La contention de los demandados de que la prohibition constitutional no estaba en vigor durante el regimen japo ne's carece de base: la parte de la Constitucion que quiere conservar en manos filipinas la propiedad inmueble prohibiendo su venta a extranjeros continuaba en vigor, como continuaban en vigor las leyes que estan consideradas en derecho International como leyes municipales. Solamente estaba suspendida la parte de la Constitucion de caracter politico que se consiredaba incompatible con los principinos que informan el gobierno imperial del Japon de la misma manera como las disposiciones del C6digo Penal, que tratan de materia3 como la de lesa maj estad y desacato contra Jos ministros de la Corona, dejaron de regir en Filipinas al implantarse el gobierno de tipo democratico presidencial (Pueblo contra Perfecto, 43 Jur. FiL, 929).

"Military government that is, the administration of the affairs of civil government exercised by a belligerent in territory of an enemy occupied by him is not considered in modern times as doing away with all laws and substituting therefor the will of a military commander. Such government is considered as a new means or instrument for the execution of such laws, natural and enacted international and domestic, as are necessary to preserve the peace and order of the community, protect rights, and promote the war to which it is an incident." (Magoon, The Law of Civil Government under Military Occupation, p. 14, cited in Wilson on International Law, p. 309.)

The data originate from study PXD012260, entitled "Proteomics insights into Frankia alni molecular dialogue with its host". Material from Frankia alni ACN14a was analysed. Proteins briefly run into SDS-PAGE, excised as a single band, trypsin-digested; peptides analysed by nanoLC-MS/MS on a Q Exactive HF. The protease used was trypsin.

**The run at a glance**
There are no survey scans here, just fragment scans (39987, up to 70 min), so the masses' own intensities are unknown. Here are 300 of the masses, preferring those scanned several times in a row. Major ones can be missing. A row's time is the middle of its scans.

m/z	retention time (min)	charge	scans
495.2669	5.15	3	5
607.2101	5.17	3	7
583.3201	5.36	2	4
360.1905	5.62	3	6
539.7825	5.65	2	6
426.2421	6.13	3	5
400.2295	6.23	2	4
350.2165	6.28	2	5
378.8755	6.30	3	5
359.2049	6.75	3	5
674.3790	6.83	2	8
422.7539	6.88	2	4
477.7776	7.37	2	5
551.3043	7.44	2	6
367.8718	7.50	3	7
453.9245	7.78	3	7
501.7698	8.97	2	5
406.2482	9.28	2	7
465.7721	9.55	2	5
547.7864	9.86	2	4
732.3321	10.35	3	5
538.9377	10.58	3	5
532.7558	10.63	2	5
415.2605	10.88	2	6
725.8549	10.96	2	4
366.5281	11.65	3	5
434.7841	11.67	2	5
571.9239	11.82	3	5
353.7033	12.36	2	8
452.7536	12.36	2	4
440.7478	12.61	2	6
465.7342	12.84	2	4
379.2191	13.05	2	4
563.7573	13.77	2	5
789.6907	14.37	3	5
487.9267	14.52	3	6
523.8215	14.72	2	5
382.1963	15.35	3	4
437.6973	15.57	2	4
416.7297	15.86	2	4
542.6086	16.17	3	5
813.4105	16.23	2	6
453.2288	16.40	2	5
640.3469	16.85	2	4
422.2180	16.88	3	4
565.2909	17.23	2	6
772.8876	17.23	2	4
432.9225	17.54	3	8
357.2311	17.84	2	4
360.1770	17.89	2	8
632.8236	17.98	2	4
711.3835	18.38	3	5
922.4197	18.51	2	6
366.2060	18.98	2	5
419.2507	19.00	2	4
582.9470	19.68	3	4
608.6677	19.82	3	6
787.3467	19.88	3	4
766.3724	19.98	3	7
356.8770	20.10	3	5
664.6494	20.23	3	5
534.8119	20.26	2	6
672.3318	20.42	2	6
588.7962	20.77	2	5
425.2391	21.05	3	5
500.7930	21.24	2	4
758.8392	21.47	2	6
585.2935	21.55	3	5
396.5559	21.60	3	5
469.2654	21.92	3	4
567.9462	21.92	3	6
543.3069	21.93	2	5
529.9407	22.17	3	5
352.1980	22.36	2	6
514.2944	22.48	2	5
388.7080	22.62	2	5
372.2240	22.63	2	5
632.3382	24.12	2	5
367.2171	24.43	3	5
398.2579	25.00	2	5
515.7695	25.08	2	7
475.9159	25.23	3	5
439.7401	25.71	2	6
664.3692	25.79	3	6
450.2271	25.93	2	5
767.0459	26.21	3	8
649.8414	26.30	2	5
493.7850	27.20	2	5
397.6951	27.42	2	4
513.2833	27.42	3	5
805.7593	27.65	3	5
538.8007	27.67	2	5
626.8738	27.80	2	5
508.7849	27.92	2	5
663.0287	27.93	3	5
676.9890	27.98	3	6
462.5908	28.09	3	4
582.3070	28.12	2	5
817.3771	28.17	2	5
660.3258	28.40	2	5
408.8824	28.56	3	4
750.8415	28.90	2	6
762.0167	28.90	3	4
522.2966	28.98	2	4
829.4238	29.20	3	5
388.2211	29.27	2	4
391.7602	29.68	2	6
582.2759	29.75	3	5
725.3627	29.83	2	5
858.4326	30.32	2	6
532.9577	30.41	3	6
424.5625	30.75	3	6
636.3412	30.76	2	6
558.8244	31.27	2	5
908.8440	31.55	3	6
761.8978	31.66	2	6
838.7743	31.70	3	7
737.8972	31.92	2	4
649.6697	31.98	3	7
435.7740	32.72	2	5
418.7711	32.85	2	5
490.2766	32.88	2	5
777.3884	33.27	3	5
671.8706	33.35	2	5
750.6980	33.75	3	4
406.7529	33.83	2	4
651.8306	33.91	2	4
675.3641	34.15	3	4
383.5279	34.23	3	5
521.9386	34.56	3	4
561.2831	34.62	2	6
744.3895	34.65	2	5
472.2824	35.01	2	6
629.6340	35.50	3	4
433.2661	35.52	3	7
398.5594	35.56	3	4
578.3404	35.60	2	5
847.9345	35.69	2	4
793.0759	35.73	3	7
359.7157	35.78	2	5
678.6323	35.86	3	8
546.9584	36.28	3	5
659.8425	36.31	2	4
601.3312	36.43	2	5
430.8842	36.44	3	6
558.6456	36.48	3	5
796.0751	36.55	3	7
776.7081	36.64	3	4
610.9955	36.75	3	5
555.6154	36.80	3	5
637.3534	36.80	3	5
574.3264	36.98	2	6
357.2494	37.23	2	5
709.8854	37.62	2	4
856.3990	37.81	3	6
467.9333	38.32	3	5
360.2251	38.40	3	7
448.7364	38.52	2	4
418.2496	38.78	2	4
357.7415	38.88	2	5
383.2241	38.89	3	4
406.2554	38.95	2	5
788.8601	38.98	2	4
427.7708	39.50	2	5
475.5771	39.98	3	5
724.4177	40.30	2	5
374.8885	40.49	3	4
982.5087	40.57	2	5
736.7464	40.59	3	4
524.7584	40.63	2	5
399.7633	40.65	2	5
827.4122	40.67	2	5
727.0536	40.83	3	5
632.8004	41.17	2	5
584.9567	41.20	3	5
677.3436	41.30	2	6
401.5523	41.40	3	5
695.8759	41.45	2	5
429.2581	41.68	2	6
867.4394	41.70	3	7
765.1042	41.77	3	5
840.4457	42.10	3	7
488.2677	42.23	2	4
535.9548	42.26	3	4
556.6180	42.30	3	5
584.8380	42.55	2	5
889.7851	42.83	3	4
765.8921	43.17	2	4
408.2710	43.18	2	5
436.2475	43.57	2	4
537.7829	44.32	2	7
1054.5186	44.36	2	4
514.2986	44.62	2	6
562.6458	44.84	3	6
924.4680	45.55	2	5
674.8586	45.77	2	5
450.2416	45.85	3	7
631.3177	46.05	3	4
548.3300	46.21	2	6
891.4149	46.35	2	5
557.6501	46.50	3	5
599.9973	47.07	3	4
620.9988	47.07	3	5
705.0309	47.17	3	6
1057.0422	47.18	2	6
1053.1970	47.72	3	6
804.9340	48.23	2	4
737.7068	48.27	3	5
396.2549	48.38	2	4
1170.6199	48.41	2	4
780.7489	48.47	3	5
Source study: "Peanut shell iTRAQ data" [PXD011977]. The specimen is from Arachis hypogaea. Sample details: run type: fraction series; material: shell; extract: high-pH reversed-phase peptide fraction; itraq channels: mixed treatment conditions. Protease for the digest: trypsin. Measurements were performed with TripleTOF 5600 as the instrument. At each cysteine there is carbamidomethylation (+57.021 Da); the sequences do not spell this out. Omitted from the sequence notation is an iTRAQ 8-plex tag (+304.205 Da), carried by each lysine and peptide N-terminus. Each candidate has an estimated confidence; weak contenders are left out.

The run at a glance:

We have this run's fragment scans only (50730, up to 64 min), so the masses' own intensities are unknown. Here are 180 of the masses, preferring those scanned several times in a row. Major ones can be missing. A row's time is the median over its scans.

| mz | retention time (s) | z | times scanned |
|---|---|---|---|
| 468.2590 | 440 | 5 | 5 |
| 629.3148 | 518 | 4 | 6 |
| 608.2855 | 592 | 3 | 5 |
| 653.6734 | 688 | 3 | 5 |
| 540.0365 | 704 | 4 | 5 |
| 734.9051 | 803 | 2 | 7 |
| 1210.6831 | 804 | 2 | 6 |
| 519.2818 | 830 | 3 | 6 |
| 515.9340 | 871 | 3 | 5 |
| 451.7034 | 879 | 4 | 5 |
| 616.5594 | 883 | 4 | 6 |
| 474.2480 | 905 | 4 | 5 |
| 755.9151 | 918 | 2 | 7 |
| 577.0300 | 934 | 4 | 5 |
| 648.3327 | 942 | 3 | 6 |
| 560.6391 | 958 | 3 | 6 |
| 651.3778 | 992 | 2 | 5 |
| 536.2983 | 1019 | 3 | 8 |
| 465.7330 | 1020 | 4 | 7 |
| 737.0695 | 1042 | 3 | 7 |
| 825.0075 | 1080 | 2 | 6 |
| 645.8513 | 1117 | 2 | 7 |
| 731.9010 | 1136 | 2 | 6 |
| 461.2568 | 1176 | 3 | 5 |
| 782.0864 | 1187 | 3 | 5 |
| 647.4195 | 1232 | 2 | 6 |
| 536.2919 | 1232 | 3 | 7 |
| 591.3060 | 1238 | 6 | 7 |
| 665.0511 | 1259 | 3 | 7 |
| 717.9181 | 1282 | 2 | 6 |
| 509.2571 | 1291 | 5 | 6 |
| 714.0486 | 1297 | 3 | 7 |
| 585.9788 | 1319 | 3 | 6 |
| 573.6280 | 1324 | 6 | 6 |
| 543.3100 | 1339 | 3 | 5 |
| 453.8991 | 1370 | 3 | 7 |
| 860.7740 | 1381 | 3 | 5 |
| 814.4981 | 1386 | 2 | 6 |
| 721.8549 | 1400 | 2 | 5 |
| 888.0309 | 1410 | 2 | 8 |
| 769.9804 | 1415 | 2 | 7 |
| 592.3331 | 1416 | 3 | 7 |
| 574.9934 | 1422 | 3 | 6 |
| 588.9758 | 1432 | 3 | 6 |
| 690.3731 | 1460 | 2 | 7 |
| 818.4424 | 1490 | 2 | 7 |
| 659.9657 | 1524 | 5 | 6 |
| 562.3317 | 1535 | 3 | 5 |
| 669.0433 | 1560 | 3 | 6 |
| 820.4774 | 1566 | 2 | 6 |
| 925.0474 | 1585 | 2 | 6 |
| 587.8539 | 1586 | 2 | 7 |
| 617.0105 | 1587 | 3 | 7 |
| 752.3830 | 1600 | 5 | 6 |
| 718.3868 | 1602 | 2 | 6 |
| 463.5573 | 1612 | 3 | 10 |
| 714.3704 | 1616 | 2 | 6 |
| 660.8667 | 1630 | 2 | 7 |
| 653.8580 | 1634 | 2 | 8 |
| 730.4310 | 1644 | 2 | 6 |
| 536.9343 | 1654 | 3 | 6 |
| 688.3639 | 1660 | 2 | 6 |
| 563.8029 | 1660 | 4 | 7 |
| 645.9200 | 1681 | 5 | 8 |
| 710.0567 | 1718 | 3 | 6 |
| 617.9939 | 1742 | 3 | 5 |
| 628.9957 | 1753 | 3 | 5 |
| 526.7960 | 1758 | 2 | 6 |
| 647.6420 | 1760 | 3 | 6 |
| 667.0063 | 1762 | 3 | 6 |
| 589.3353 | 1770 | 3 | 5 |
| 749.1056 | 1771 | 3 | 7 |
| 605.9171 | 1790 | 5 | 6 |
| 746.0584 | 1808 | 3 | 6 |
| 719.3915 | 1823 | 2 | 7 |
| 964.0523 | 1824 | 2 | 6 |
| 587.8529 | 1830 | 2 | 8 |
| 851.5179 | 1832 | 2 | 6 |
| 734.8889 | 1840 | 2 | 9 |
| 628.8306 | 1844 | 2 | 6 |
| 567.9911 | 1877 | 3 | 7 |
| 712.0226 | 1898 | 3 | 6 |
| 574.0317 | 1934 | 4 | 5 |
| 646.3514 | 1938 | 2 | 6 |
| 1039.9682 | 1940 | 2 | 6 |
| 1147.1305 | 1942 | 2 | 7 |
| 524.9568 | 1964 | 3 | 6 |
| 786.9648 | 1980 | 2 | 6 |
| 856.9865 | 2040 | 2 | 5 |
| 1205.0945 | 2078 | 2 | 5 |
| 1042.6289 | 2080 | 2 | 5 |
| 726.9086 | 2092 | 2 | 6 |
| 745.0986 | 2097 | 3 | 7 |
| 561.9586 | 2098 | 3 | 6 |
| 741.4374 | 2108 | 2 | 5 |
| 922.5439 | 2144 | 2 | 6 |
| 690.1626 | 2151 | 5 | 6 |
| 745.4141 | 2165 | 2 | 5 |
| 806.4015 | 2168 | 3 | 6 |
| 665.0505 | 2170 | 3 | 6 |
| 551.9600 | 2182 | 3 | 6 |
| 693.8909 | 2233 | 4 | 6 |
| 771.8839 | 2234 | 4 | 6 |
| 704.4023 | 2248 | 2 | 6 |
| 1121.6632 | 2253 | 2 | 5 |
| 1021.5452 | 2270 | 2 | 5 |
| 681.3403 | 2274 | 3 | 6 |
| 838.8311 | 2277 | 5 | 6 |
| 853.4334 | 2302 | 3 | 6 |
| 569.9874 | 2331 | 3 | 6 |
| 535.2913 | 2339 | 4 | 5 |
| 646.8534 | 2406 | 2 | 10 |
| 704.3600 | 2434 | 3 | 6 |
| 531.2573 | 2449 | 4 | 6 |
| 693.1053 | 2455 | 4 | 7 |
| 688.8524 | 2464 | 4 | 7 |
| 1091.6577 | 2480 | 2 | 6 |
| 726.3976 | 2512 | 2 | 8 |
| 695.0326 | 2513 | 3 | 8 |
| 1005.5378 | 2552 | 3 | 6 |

"The authority of the legitimate power having actually passed into the hands of the occupant, the latter shall take all steps in his power to reestablish and insure, as far as possible, public order and safety, while respecting, unless absolutely prevented, the laws in force in the country." (Art. 43, Hague Conventions of 1907.) "* * * in order that the ordinary pursuits and business of society may not be unnecessarily deranged the municipal laws, that is, such as affect private rights of persons and property, and provide for the punishment of crime, are generally allowed to continue in force, and to be administered by the ordinary tribunals as they were administered before the occupation. They are considered as continuing, unless suspended or superseded by the occupying belligerent" (Dow vs. Johnson, 25 Law ed., 632.)